Canada’s Electronic Spies Unleashed

Canada’s electronic spies will be limited “only by their imagination” in coming up with new cyber attacks and espionage campaigns under proposed legislation, a new report warns.

The national spy agency  Communications Security Establishment will be able to select targets and launch cyber attacks with little “meaningful” oversight, according to an analysis of Bill C-59 by the University of Toronto’s CitizenLab.

Bill C-59 “affords the CSE the ability to engage in a vast range of un-enumerated and deeply problematic activities with the potential to seriously interfere with charter-protected rights and freedoms,” the report, made public last month, reads.

Bill C-59 proposes to give CSE, for the first time in the agency’s postwar history, the explicit power to conduct cyber-attacks and sabotage against foreign states and people. Until now, the secretive agency has been limited to intelligence gathering, defending government networks, and assisting law enforcement.

The proposed powers are broad. The bill explicitly prohibits CSE from causing death or bodily harm, and from obstructing or perverting “justice or democracy.”

That leaves a very long list of permitted activities, the researchers note: 

“From mass dissemination of false information, to impersonation, leaking foreign documents in order to influence political and legal outcomes, disabling account or network access, large-scale denial of service attacks, and interference with the electricity grid, the possibilities for the types of activities contemplated in (Bill C-59) are limited only by the imagination,” the report reads.

Under the legislation, the CSE would require sign-off from both the minister of national defence and the minister of foreign affairs to launch a cyber-attack. But the offensive cyber operations would not require judicial sign off or oversight, nor would they require approval by the proposed independent Intelligence Commissioner, the report reads.

In a statement, CSE spokesperson Ryan Foreman suggested a warrant system for cyber operations may not be the best fit for the agency’s mandate.

“CSE is a foreign intelligence and cyber security organization, not a domestic security or law enforcement agency. Warrants for law enforcement ... are generally for specific targets or operations ... whereas CSE’s ministerial authorisations authorize a class of activities,” Foreman wrote, noting that the CSE is prohibited from directly targeting Canadians or people in Canada.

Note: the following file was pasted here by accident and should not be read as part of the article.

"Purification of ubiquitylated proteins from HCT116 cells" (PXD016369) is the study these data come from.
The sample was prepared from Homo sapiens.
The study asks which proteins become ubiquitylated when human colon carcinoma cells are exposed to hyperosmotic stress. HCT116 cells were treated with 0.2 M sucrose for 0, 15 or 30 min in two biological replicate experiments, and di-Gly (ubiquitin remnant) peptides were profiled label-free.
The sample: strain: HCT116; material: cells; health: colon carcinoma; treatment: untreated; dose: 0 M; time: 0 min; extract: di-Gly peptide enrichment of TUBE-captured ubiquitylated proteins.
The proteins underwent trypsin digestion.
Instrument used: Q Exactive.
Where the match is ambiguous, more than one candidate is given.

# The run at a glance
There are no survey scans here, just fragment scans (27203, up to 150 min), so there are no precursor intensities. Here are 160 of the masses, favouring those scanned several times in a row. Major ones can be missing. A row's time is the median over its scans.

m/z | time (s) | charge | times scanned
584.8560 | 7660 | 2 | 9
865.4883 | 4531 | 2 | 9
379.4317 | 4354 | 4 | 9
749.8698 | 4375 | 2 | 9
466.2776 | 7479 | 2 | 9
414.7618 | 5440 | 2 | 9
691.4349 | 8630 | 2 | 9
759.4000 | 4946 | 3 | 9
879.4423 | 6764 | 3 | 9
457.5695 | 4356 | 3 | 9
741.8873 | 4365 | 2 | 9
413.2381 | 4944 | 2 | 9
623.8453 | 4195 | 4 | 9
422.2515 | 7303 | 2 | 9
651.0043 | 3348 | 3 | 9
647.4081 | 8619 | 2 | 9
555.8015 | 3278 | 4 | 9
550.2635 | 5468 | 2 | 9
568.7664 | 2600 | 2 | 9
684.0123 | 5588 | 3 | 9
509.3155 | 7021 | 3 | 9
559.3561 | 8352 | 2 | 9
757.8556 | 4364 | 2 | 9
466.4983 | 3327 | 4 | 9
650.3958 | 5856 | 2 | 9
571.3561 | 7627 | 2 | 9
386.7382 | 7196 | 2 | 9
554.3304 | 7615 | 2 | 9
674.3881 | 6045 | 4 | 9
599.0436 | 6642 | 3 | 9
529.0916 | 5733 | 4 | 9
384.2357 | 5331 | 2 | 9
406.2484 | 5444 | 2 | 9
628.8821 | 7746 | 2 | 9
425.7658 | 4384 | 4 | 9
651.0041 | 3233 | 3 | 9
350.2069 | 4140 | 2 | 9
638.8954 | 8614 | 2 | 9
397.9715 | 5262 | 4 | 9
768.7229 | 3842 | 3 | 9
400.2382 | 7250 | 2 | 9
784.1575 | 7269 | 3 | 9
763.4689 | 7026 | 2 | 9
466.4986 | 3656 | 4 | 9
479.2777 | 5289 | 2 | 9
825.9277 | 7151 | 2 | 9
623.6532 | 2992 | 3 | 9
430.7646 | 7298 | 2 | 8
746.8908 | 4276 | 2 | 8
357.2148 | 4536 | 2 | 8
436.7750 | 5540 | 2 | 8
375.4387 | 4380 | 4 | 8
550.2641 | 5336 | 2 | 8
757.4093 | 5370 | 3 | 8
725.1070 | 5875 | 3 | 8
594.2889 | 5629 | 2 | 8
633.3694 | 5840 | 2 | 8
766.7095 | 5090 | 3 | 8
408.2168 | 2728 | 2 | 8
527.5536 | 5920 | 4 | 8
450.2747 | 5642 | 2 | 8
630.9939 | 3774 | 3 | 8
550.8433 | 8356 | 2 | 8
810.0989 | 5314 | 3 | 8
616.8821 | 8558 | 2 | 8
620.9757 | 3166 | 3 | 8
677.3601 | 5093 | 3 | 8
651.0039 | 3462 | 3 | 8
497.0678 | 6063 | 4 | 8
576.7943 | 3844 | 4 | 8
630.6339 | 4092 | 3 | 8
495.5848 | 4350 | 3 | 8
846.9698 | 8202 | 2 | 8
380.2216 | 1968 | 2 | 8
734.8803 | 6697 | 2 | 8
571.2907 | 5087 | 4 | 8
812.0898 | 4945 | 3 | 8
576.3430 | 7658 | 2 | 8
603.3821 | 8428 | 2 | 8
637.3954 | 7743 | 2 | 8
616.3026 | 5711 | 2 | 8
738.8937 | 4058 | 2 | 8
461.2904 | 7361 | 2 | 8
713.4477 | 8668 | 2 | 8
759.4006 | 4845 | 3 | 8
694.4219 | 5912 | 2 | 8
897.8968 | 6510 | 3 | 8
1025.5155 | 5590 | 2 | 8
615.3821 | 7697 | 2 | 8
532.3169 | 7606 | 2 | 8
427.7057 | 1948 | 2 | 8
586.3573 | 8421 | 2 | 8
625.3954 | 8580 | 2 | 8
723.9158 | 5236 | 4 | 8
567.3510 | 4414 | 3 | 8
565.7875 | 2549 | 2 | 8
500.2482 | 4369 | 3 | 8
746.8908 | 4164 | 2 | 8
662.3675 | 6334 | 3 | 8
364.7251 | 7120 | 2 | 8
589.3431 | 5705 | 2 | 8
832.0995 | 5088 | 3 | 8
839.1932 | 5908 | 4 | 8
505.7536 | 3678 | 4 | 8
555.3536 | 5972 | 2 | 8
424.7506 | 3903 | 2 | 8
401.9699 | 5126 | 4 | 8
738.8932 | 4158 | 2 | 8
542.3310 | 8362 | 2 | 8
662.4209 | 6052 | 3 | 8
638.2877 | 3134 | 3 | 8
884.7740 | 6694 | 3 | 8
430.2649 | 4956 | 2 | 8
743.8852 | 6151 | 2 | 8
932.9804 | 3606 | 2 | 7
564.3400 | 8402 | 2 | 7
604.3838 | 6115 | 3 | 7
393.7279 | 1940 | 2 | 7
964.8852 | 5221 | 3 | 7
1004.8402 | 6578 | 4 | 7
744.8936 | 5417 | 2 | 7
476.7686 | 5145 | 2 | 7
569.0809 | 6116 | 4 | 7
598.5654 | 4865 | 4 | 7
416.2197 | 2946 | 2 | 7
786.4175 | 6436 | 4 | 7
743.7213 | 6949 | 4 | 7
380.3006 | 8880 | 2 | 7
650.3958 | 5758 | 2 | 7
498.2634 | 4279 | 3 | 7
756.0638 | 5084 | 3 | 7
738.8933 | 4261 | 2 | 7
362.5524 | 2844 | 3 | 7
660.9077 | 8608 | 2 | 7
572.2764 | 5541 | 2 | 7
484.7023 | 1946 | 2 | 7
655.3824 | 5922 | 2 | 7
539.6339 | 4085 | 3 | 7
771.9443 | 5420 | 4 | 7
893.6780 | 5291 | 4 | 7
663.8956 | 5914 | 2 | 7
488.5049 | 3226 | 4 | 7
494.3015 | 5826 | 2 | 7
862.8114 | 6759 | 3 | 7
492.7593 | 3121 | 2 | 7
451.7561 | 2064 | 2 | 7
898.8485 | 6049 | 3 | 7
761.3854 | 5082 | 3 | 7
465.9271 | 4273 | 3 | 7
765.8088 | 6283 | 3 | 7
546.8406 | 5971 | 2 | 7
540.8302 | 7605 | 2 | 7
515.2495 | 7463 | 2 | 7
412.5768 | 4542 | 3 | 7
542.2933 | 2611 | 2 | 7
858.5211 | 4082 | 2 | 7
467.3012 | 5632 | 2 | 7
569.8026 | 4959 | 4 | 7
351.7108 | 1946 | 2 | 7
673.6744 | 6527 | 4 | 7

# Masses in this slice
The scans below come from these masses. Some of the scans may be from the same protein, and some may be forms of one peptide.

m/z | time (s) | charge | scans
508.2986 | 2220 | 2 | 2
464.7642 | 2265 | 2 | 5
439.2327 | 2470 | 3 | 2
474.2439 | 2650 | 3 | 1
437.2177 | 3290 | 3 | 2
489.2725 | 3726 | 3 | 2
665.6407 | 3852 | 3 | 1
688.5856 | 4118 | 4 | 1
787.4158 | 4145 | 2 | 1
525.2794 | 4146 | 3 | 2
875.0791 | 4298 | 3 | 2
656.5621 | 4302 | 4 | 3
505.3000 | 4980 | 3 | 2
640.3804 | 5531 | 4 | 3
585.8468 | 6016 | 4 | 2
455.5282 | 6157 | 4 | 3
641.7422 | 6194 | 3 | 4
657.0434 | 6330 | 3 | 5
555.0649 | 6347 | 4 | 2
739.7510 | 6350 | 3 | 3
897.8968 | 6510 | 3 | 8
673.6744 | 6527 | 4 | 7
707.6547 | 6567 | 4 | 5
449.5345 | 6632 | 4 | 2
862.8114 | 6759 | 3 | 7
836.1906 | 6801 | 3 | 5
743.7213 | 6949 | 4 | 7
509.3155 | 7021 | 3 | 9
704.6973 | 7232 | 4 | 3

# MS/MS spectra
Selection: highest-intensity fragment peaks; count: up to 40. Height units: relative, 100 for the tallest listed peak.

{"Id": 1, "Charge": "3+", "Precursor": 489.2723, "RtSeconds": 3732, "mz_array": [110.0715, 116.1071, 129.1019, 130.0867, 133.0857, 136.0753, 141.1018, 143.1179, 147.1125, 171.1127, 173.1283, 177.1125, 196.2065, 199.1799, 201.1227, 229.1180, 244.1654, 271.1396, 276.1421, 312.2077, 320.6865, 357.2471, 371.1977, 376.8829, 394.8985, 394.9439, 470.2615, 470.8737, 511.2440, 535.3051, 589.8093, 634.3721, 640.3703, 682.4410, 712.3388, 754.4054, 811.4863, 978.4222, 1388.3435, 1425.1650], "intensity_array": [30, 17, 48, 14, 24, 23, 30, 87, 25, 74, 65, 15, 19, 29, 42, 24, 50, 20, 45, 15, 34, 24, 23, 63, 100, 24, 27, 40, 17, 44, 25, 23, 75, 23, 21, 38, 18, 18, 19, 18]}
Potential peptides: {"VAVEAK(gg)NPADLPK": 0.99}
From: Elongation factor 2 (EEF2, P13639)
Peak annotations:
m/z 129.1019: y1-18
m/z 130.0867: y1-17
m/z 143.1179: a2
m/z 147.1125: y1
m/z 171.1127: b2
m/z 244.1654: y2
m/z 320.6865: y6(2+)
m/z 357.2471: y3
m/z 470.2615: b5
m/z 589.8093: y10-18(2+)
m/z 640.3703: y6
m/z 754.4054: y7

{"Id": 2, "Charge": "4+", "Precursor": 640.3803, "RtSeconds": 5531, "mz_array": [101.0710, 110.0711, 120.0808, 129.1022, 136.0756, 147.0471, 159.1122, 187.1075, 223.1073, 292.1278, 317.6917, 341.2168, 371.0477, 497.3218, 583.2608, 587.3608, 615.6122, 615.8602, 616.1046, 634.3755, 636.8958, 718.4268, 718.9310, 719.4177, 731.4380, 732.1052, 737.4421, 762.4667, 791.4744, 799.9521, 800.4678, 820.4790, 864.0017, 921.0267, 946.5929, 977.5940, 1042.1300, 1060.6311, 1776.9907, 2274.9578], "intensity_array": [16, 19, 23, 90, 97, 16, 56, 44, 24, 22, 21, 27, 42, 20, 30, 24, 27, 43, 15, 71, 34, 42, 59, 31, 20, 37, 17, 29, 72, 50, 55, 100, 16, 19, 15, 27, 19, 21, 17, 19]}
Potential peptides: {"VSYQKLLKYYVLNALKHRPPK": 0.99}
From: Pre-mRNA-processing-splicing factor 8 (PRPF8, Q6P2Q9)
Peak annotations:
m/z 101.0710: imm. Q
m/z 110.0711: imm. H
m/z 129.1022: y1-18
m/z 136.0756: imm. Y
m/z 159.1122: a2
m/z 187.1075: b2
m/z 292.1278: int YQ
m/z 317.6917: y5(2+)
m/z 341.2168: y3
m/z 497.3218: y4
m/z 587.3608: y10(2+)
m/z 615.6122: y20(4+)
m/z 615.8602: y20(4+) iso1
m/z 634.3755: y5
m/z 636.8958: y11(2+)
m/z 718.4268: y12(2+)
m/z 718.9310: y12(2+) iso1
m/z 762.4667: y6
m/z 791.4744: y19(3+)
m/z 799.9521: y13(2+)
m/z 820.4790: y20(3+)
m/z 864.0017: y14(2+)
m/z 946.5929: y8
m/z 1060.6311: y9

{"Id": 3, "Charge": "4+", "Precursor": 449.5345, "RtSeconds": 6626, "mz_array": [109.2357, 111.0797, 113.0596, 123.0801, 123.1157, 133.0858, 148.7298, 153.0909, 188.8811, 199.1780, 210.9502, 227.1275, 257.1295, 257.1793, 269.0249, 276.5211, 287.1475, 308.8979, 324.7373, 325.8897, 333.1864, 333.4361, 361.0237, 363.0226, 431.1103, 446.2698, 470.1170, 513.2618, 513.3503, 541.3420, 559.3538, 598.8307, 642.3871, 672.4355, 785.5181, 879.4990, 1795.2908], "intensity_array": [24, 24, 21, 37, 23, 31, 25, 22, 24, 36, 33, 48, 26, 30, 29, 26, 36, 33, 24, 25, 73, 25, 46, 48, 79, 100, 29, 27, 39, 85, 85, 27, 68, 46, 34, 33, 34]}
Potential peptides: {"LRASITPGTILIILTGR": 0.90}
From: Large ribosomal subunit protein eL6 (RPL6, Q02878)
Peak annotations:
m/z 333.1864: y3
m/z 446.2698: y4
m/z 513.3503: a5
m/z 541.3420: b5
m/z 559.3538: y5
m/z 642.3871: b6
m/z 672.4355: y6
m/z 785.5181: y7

“However, these, and all of CSE’s activities would be subject to review” by a new parliamentary committee.
The report was prepared by CitizenLab researchers Christopher Parsons, Lex Gill and Ronald Deibert, as well as Tamir Israel, a lawyer with the Canadian Internet Policy and Public Interest Clinic, and Bill Robinson, who has long chronicled CSE’s history and activities.

In an interview with Toronto's Star on Sunday newspaper, Gill said Canada also runs the risk of normalising state-sponsored hacking and disinformation campaigns, a particular worry in North America, as the United States continues to unravel alleged Russian attempts to influence the 2016 presidential election through disinformation and hacking.

“The open question (is) whether or not affording the (CSE) these types of capabilities will contribute to Canada’s security interests or undermine them,” Gill said.
“By creating a climate which normalises these types of activities, creates a legislative framework for them, we’re accepting as Canadians that we think that these types of operations are okay. I’m not convinced that Canadians have had a robust public conversation about ... a kind of cyber warfare.”

The report compares CSE’s new cyber operations powers to the much-criticized “disruption” powers granted to another security agency, CSIS, by the Conservative administartion in 2015. 

Like the Conservatives’ Bill C-51, the Liberals’ national security bill permits CSE to take a wide array of “disruptive” activities, while explicitly prohibiting only a few limit cases. Bill C-59 is still before the House of Commons’ national security committee.

The governing Liberal party have signaled a willingness to substantially amend the legislation should issues be raised. The committee’s review will resume in early 2018.

The Toronto Star:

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